Blogger and author of "a Soft Voice in a Noisy World", Karl Robb wrote a piece in the New Republic about the loss Robin Williams

Check out his blog as well as his book if you haven't already, he is a very insightful writer

2 -Diane Cook 

Colorado's own Diane Cook was recently featured on a newscast on this topic

3 - Davis Phinney Foundation 

The Davis Phinney Foundation for Parkinson's (www.DavisPhinneyfoundation.org) has a webinar from one of their Victory Summit's on the topic of depression 

Additional reference materials on this topic (and many others) can be found in their "Every Victory Counts" manual, which is just getting ready to be released in its third edition

In the meantime, you can download the "Mood and Behavior Worksheet" from the second edition Of "Every Victory Counts"

4- Parkinson Association of the Rockies

The Parkinson's Association of the Rockies has a staff social worker, Cari Friedman who is an excellent source of information in general and has specific training in relation to this area. 

5 - The Michael J. Fox Foundation

The Michael J. Fox Foundation has a section on their website highlighting these topics

6- FYI:PD 

We recently did an interview with Dr. Benzi Kluger MD MS, Clinic Director for the Movement Disorders Program at the University of Colorado, on the topic of nonmotor symptoms. Not only did we talk about psychological symptoms and Parkinson's disease but we also had a nice discussion about the palliative care clinic that he founded there a couple years ago (among the first, if not the first, program of this type in the US). 

7-Diane Rehm

Diane has been a great friend to the Parkinson's community and I would expect her to do a show on this topic sometime soon. 

She has a unique experience and perhaps a different perspective because her husband just passed away from the disease and had a terrible experience at the end of life 

She recently did an interview with Linda Ronstadt (who was diagnosed with Parkinson's disease last year). Although Parkinson's disease was not the primary focus of the show, they definitely get into the topic, particularly in the last third or so.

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FYI: PD with Dr. Benzi Kluger

Date: Aug 12, 2014

FYI:PD is a monthly program featuring Parkinson's experts answering questions submitted by listeners.Your hosts are Betsy Vierck, MS and John M Dean, MA CCC-SLP.
For the inaugural program, we are pleased to present Dr. Benzi Kluger, clinic director of the movement disorders clinic at the University of Colorado. He answers questions about nonmotor symptoms (NMS) in Parkinson's, which are important to people living with the disease but are seldom talked about. They include pain (yes, PD can hurt!), drooling, runny noses, profuse and frequent sweating, cognitive slowing and more.
Click here to view the first program.
The next guest will be Dr. Monique Giroux of the Movement and Neuroperformance Center of Colorado (http://www.centerformovement.org). The next recording will be available shortly via YouTube. If you have a question that you want answered by Dr. Giroux, please call the voicemail and leave John and Betsy a message at (720) 663-7840 or send them an email. You can reach Betsy Vierck at This email address is being protected from spambots. You need JavaScript enabled to view it. and John Dean at This email address is being protected from spambots. You need JavaScript enabled to view it.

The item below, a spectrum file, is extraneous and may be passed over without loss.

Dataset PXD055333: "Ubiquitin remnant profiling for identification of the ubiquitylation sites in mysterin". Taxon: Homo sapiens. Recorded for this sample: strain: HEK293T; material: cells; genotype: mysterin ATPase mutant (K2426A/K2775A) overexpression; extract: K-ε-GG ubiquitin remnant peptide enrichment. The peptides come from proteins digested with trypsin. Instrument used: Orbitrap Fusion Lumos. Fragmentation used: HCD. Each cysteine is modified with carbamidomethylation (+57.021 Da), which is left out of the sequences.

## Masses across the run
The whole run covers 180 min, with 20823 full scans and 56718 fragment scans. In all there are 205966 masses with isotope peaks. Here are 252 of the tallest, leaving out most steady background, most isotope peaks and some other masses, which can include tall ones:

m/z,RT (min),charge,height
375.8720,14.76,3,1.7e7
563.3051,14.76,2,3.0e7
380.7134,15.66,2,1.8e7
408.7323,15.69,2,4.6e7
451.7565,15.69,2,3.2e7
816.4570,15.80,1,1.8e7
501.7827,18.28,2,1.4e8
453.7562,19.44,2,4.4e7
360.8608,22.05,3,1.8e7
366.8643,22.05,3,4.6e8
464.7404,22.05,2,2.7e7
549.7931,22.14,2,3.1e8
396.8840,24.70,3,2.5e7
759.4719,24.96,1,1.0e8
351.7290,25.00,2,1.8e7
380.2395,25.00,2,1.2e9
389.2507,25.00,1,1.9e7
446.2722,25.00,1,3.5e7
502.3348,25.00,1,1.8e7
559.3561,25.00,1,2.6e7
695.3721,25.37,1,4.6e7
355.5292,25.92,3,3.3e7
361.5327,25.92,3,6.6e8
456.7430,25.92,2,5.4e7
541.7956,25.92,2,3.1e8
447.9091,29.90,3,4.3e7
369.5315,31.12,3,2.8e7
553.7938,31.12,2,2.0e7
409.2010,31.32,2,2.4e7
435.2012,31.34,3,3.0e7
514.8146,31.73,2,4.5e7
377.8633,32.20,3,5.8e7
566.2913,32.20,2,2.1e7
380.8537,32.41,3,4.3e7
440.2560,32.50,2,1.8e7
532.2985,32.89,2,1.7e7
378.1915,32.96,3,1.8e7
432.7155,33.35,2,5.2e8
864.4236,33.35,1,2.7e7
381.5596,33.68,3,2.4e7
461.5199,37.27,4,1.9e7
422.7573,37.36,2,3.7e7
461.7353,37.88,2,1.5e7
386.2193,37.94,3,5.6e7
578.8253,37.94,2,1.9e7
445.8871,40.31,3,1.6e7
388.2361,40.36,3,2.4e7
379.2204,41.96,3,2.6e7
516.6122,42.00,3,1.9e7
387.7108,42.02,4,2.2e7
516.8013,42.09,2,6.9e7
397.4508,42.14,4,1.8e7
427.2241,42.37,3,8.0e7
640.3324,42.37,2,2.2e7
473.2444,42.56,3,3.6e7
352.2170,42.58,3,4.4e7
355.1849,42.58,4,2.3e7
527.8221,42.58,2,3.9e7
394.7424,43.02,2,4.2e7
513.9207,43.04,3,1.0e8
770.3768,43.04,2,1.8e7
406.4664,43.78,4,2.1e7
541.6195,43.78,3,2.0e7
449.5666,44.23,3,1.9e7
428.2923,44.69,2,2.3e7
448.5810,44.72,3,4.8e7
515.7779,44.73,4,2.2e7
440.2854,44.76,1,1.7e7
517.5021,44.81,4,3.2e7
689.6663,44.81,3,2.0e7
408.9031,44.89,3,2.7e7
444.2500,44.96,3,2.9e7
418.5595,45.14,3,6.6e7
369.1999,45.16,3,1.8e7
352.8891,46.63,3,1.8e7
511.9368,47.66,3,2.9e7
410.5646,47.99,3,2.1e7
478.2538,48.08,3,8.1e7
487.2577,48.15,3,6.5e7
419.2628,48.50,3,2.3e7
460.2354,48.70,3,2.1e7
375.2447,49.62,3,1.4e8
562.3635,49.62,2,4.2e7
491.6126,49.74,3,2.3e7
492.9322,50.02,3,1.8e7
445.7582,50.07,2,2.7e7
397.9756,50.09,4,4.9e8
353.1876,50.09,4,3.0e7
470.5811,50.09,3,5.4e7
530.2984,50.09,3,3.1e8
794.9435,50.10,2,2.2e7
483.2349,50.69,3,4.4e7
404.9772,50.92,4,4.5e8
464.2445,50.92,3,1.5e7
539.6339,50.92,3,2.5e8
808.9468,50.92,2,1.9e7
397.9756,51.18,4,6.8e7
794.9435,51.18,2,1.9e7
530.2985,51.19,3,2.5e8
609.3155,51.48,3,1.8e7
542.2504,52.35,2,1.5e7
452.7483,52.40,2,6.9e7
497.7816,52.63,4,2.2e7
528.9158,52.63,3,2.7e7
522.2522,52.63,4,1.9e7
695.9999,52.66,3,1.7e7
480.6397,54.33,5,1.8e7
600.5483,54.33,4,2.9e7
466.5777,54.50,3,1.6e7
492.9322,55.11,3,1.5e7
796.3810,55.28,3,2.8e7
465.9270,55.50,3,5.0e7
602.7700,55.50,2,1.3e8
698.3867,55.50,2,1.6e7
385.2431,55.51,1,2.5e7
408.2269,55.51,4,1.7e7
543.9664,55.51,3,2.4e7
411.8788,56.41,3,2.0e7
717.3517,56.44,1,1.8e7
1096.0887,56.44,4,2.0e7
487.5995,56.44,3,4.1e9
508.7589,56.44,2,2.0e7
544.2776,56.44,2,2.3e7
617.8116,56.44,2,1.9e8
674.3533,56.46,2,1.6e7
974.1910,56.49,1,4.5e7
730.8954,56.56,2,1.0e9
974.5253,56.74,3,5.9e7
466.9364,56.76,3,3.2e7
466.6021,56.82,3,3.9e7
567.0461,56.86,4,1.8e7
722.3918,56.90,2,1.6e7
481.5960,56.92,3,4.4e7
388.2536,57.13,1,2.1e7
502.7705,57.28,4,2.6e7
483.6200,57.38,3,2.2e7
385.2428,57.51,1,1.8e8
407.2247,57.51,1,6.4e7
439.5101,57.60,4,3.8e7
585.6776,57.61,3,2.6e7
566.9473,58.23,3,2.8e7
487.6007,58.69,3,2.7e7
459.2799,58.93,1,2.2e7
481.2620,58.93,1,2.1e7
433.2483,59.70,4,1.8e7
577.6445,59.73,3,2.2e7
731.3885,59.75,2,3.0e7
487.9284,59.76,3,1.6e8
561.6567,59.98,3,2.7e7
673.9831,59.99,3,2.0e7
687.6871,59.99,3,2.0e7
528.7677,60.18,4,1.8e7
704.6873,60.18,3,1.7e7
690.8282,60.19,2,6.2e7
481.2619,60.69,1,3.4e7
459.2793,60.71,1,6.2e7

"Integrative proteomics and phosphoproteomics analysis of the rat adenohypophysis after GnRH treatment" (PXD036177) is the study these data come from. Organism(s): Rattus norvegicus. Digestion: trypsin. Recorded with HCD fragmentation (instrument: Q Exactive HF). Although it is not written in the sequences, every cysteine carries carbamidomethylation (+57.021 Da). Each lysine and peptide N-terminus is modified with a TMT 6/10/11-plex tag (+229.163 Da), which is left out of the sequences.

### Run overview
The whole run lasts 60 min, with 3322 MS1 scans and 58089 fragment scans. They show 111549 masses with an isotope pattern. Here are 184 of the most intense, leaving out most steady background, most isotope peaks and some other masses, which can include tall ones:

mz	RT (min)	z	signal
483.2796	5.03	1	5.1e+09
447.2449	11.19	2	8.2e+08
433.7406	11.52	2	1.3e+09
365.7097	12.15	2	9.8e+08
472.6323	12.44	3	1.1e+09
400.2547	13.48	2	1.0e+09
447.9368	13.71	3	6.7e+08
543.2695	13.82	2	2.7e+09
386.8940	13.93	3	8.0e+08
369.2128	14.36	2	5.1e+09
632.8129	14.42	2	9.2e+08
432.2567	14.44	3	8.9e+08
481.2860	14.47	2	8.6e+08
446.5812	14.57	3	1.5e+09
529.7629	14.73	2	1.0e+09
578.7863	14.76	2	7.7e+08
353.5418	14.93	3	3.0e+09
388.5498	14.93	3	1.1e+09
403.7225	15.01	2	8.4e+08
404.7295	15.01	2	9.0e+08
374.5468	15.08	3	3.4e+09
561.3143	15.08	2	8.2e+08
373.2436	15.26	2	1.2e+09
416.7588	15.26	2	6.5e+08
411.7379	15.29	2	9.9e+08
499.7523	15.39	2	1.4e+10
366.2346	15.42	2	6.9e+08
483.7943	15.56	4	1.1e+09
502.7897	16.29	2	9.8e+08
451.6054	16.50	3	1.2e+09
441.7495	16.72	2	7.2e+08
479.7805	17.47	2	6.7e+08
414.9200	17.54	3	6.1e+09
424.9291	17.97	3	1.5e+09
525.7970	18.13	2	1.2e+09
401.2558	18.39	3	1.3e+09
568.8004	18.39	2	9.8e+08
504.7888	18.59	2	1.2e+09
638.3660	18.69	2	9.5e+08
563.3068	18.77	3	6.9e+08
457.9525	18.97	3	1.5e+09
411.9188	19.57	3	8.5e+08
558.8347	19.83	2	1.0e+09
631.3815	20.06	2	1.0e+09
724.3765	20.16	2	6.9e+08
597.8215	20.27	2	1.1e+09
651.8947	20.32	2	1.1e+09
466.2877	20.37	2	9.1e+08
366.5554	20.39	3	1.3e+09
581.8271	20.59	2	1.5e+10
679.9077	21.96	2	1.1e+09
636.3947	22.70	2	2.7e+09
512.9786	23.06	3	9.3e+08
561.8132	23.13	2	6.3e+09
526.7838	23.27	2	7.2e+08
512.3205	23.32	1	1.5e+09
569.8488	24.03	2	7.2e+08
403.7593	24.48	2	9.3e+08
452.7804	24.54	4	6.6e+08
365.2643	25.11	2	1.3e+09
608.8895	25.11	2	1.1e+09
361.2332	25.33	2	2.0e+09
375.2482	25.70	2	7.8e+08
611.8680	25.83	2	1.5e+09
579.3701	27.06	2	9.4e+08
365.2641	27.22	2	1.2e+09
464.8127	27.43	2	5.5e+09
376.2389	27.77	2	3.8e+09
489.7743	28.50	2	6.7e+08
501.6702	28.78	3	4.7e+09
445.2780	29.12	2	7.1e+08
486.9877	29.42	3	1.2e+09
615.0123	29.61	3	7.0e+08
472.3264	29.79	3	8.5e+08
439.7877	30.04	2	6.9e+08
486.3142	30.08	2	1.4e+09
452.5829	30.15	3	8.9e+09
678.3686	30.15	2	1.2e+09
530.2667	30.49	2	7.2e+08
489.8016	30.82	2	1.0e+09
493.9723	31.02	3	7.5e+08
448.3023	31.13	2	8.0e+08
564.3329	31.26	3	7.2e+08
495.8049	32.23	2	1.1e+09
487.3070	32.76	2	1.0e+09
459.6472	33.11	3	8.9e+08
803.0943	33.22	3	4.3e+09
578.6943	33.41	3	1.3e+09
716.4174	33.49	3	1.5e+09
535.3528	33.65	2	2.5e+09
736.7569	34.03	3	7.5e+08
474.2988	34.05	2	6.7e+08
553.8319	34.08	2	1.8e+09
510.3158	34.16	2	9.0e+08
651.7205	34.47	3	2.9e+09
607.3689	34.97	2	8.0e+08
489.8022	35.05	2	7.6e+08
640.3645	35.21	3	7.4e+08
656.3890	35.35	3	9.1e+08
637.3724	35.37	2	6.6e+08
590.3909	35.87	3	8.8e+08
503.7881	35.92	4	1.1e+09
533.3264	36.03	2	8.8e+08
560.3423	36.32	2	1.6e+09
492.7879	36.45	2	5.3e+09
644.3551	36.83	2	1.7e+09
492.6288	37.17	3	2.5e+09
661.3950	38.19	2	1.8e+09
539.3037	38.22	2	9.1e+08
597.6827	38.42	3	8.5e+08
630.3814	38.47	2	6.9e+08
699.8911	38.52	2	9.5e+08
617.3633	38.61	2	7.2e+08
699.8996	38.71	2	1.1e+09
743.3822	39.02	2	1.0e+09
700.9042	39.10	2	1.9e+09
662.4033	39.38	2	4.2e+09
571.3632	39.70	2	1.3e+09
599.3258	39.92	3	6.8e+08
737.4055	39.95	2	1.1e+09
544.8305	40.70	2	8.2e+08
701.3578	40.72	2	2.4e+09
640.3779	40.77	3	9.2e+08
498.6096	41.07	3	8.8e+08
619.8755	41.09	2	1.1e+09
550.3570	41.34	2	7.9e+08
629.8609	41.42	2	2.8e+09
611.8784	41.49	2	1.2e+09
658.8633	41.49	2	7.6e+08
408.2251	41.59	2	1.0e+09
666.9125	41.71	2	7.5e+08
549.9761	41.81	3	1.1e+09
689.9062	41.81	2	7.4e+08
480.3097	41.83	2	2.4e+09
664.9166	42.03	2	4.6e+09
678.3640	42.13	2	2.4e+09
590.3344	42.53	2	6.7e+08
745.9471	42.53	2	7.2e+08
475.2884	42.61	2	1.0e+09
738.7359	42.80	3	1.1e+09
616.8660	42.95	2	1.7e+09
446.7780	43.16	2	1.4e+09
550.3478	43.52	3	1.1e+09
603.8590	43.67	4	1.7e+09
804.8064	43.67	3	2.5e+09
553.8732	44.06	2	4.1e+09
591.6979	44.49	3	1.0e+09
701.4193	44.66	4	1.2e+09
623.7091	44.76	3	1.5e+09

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Cheyenne Parkinson's Disease Support Group Awarded PCORI Grant

Date: May 14, 2014

The Cheyenne PD Support Group applied for and was awarded a PCORI grant to study 'Quality of Care for the Wyoming Parkinson's Community'.

At this point, we are really just doing research on feasible ideas on which to do research.
The whole reason for PCORI grants is to make sure that the ideas being researched are ideas that have been brought up by 'shareholders' of the PD community. Those shareholders being: the PD patients themselves, their caretakers and family, the medical personnel and tertiary medical personnel (such as physical therapists, massage therapists)


Please see the attached information on the PCORI research grant here. 

Feel free to share your ideas with us by contacting
 Dr. Christopher Herron - Lead researcher (and PD sufferer for 17+ years) at This email address is being protected from spambots. You need JavaScript enabled to view it. or Sandra Sundin - Administrator of PCORI Grant #7736942 at This email address is being protected from spambots. You need JavaScript enabled to view it. or (307) 274-0057. 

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Global Community Conference on Parkinson's Disease - Speaker Slides

Date: Apr 07, 2014

The Global Community Conference on Parkinson's Disease; Beyond the Limits, was held on March 2-4, 2014 in Keystone, Colorado at the Keystone Conference Center. The Parkinson Association, Teva Neuroscience and HealthOne presented the Global Community Conference as a one of a kind conference wihich aimed at bringing renowned experts in Parkinson's and related disroder out of their labs and classrooms for a unique opportunity to connect with those intersted in Parkinson's Disease care and managment. The conference provided a unique opportunity to connect the researchers who are working to solve some of the more global issues associated with Parkinson's Disease to come into cotact and have conversations with people living with the disease. 

Below you can find some of the slides of the presetantions from some of the renowned speakers we were lucky enough to have present at the conference. Note: We will be updating the blog when additional slides come in.